Whisky is a great decongestant, and the booze helps you sleep.There is such a thing as too many hot toddies though – moderation is key, if your goal is to feel better.
Bags of hope: neatly sorted and stored, these seeds are ready for a spring planting.A time to stay indoors and to think about spring and seed.
Plant this A tree that smells like candyfloss?This is the secret superpower of the katsura (Cercidiphyllum japonicum); as well as smelling divine, the leaves flame orange, red and yellow before falling.
‘Electric’ onions are suitable for autumn planting.You have two choices with growing onions and shallots: you can either sow in early spring or plant as sets.
The concept of the living wall has enjoyed a meteoric rise in popularity in recent years.But, much as I love these technological marvels, there’s a far simpler, more cost-effective way to clothe buildings in a living cloak of green: plant some ivy.
Plant this Garlic chives (Allium tuberosum) are the plant that keeps on giving.Harvest the mildly garlicky leaves, then enjoy the white flowers in late summer through to autumn (they are also edible).
Mellow yellow: the last of the sunflowers provide some late-season colour.I have left the sweet pea structures on the plot, though the flowers are long gone.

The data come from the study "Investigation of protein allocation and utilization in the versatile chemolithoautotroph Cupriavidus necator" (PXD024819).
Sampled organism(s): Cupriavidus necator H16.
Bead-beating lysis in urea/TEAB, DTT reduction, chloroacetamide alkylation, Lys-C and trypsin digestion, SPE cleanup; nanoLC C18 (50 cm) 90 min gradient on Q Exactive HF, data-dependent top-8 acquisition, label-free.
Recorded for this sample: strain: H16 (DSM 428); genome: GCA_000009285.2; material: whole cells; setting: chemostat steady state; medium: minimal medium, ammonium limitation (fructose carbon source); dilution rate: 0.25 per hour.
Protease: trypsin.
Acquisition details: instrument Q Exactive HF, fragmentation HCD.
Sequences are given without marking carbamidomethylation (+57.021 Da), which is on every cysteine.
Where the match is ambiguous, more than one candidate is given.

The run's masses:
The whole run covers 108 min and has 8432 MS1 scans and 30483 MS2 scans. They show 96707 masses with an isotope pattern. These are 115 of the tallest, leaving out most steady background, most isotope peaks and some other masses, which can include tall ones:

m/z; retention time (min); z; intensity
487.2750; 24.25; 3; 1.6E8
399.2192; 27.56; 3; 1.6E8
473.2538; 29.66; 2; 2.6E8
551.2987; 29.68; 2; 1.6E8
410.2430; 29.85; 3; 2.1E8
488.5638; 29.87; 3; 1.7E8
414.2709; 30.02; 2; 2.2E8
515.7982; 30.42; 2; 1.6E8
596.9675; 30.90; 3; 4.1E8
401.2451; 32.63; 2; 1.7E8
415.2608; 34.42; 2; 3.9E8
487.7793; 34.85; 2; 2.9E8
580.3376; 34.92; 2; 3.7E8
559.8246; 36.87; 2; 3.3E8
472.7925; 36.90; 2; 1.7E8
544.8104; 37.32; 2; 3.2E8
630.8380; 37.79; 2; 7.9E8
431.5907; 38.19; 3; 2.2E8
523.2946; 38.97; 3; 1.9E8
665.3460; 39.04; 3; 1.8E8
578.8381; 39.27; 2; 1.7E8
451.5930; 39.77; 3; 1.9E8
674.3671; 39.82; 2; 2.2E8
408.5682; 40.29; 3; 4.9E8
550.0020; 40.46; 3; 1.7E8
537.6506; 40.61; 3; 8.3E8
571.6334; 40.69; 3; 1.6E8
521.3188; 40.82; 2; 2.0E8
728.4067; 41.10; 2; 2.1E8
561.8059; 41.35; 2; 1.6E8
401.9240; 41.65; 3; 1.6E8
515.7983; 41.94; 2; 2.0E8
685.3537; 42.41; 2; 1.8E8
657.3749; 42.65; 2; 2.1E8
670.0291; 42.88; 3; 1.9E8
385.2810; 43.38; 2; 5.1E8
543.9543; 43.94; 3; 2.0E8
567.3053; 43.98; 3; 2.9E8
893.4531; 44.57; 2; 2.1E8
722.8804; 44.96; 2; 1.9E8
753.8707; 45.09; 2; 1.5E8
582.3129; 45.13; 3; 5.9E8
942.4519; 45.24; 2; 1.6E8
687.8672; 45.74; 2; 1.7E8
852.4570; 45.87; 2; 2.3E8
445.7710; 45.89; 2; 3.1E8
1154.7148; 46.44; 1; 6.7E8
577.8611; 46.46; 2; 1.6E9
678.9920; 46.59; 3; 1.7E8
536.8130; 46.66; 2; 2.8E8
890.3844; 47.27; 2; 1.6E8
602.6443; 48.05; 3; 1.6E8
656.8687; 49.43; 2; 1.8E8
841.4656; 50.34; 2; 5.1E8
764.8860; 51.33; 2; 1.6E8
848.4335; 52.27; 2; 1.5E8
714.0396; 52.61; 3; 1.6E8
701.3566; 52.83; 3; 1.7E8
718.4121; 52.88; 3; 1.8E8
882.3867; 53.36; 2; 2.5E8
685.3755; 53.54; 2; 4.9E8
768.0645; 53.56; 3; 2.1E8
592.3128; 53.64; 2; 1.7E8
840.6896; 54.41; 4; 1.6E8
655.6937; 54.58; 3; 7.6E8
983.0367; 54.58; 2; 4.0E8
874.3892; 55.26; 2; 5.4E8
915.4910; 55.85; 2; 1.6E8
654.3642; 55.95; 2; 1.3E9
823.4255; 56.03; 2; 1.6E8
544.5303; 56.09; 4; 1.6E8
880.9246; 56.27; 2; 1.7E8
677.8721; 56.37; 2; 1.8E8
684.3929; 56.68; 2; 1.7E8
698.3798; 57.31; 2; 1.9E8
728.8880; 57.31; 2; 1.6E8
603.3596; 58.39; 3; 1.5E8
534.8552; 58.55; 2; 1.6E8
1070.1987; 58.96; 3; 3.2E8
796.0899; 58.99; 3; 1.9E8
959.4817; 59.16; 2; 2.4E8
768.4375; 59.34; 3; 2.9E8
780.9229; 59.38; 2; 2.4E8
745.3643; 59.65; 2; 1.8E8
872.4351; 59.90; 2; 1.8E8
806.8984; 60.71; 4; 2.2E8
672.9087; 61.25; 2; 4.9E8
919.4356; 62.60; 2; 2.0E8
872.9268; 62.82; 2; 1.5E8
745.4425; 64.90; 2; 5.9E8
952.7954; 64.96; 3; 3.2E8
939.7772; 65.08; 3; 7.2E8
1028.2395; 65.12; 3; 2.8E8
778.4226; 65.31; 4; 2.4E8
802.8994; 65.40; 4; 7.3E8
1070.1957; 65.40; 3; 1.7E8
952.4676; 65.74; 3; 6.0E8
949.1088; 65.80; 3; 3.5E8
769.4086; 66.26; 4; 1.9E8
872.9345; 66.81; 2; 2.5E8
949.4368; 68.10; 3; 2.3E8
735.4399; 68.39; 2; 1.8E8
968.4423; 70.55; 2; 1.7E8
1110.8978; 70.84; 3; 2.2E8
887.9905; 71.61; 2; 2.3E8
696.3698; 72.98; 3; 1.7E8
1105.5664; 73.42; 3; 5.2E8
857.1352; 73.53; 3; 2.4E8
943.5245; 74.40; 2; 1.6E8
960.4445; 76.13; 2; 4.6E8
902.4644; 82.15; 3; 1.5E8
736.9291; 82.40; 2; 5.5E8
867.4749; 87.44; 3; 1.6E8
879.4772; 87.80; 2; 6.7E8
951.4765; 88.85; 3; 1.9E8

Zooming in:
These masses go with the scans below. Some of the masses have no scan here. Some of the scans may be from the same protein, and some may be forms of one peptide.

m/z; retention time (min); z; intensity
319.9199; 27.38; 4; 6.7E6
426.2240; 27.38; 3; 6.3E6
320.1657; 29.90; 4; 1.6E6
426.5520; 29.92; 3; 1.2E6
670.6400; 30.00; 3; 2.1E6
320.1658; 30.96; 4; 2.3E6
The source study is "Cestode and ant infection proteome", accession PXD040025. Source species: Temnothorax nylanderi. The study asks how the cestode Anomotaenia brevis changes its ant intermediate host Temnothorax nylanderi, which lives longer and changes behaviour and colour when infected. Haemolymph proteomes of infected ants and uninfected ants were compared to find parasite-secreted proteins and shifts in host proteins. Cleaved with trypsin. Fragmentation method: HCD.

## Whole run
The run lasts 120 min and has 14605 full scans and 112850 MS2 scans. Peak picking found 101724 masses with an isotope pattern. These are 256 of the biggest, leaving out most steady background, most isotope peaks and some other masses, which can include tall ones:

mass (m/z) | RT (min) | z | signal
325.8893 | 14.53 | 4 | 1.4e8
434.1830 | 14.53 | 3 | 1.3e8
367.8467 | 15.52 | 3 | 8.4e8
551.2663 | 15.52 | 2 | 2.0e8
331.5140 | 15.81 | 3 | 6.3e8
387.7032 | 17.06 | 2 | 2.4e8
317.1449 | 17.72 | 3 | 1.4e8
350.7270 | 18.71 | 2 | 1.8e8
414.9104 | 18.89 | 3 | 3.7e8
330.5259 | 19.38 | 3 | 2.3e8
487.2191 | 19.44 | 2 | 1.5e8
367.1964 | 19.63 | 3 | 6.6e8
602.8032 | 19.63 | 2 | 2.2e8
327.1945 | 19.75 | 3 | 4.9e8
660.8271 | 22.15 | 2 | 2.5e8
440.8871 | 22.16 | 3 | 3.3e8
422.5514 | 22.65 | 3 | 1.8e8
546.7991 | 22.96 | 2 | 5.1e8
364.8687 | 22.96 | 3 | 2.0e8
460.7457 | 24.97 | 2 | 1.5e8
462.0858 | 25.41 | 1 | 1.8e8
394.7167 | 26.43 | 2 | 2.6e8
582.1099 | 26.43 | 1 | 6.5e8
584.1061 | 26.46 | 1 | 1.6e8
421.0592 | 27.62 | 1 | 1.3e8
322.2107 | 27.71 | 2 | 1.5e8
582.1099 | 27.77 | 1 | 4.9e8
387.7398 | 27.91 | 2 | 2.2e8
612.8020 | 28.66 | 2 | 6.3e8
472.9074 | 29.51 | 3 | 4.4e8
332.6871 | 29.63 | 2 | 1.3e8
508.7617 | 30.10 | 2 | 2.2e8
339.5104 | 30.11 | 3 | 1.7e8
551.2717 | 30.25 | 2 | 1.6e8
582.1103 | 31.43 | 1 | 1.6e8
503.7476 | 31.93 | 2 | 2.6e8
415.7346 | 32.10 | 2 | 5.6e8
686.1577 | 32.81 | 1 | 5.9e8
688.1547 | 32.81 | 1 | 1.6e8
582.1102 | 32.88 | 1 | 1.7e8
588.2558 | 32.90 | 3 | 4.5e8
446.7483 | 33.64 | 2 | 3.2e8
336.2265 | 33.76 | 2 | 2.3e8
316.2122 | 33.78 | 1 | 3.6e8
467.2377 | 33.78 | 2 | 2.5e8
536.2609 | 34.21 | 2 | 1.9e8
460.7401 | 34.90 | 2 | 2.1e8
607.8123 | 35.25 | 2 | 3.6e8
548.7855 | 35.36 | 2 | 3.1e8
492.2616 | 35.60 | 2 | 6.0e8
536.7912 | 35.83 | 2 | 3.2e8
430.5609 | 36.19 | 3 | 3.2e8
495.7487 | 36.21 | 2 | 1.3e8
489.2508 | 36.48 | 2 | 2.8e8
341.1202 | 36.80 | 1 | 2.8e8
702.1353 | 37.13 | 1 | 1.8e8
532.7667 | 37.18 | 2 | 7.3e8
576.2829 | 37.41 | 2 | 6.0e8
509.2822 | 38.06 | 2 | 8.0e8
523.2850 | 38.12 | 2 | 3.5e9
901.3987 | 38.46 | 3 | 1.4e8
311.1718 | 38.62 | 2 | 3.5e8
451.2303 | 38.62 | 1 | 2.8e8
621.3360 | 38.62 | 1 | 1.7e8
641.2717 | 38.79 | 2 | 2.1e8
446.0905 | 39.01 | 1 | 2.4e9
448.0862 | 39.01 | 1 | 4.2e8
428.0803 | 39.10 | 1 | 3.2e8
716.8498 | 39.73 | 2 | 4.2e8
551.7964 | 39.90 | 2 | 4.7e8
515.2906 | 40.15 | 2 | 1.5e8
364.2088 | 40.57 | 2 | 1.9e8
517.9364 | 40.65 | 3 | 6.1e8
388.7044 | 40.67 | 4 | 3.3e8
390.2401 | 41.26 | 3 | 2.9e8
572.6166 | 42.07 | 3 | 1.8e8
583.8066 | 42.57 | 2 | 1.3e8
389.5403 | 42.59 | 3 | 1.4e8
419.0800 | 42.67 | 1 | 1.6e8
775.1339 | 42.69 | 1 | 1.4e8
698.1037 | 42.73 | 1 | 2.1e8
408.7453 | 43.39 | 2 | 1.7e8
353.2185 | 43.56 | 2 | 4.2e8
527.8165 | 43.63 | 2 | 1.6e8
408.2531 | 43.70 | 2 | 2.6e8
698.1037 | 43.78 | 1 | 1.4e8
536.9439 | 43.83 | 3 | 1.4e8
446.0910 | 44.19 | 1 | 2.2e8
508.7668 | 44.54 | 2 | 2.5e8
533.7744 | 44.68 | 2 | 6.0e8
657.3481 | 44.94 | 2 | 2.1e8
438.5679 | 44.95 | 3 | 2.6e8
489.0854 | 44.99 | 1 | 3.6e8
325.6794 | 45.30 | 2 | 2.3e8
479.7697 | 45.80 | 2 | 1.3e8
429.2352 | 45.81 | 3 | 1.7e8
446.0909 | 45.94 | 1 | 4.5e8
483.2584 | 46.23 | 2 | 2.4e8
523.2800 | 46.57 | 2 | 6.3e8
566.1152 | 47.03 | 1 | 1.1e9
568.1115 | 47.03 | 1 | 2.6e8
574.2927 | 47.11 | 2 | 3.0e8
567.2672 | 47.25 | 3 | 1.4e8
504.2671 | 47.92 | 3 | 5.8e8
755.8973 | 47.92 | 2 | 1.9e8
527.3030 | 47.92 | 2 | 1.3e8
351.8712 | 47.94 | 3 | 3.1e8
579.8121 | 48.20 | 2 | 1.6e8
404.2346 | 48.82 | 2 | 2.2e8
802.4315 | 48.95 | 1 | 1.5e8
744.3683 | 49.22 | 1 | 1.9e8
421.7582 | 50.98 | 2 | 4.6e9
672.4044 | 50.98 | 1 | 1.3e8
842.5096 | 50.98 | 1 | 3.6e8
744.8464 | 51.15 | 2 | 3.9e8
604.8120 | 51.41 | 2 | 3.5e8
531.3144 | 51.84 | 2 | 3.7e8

They say if you find a job you love, you will never work a day in your life.As someone lucky enough to have their passion as their profession, believe me when I tell you it means you never, ever switch off.
Euphorbia characias ‘Tasmanian Tiger’ thrives in full sun.Photograph: Gap Photos
Plant this I love Euphorbia characias, and it loves me – or at least my garden.
It seems you are never too old to try new gardening thinking.For the first time I have veered from seed, succumbed to an email ad and bought Organic Gardening Catalogue ‘super plugs’.
Rip it up and start again: the dahlias didn’t make it but their replacements thrive.Photograph: Allan Jenkins
One of the perils of gardening on a roof terrace is the need to keep plants in pots.
Try liatris spicata for late summer borders.Photograph: gianpinox/Getty Images/iStockphoto
Plant this Liatris spicata or prairie gayfeather is a grand addition to a late summer border or container scheme, with flower spikes of purple or white that look exotic but are tough and hardy.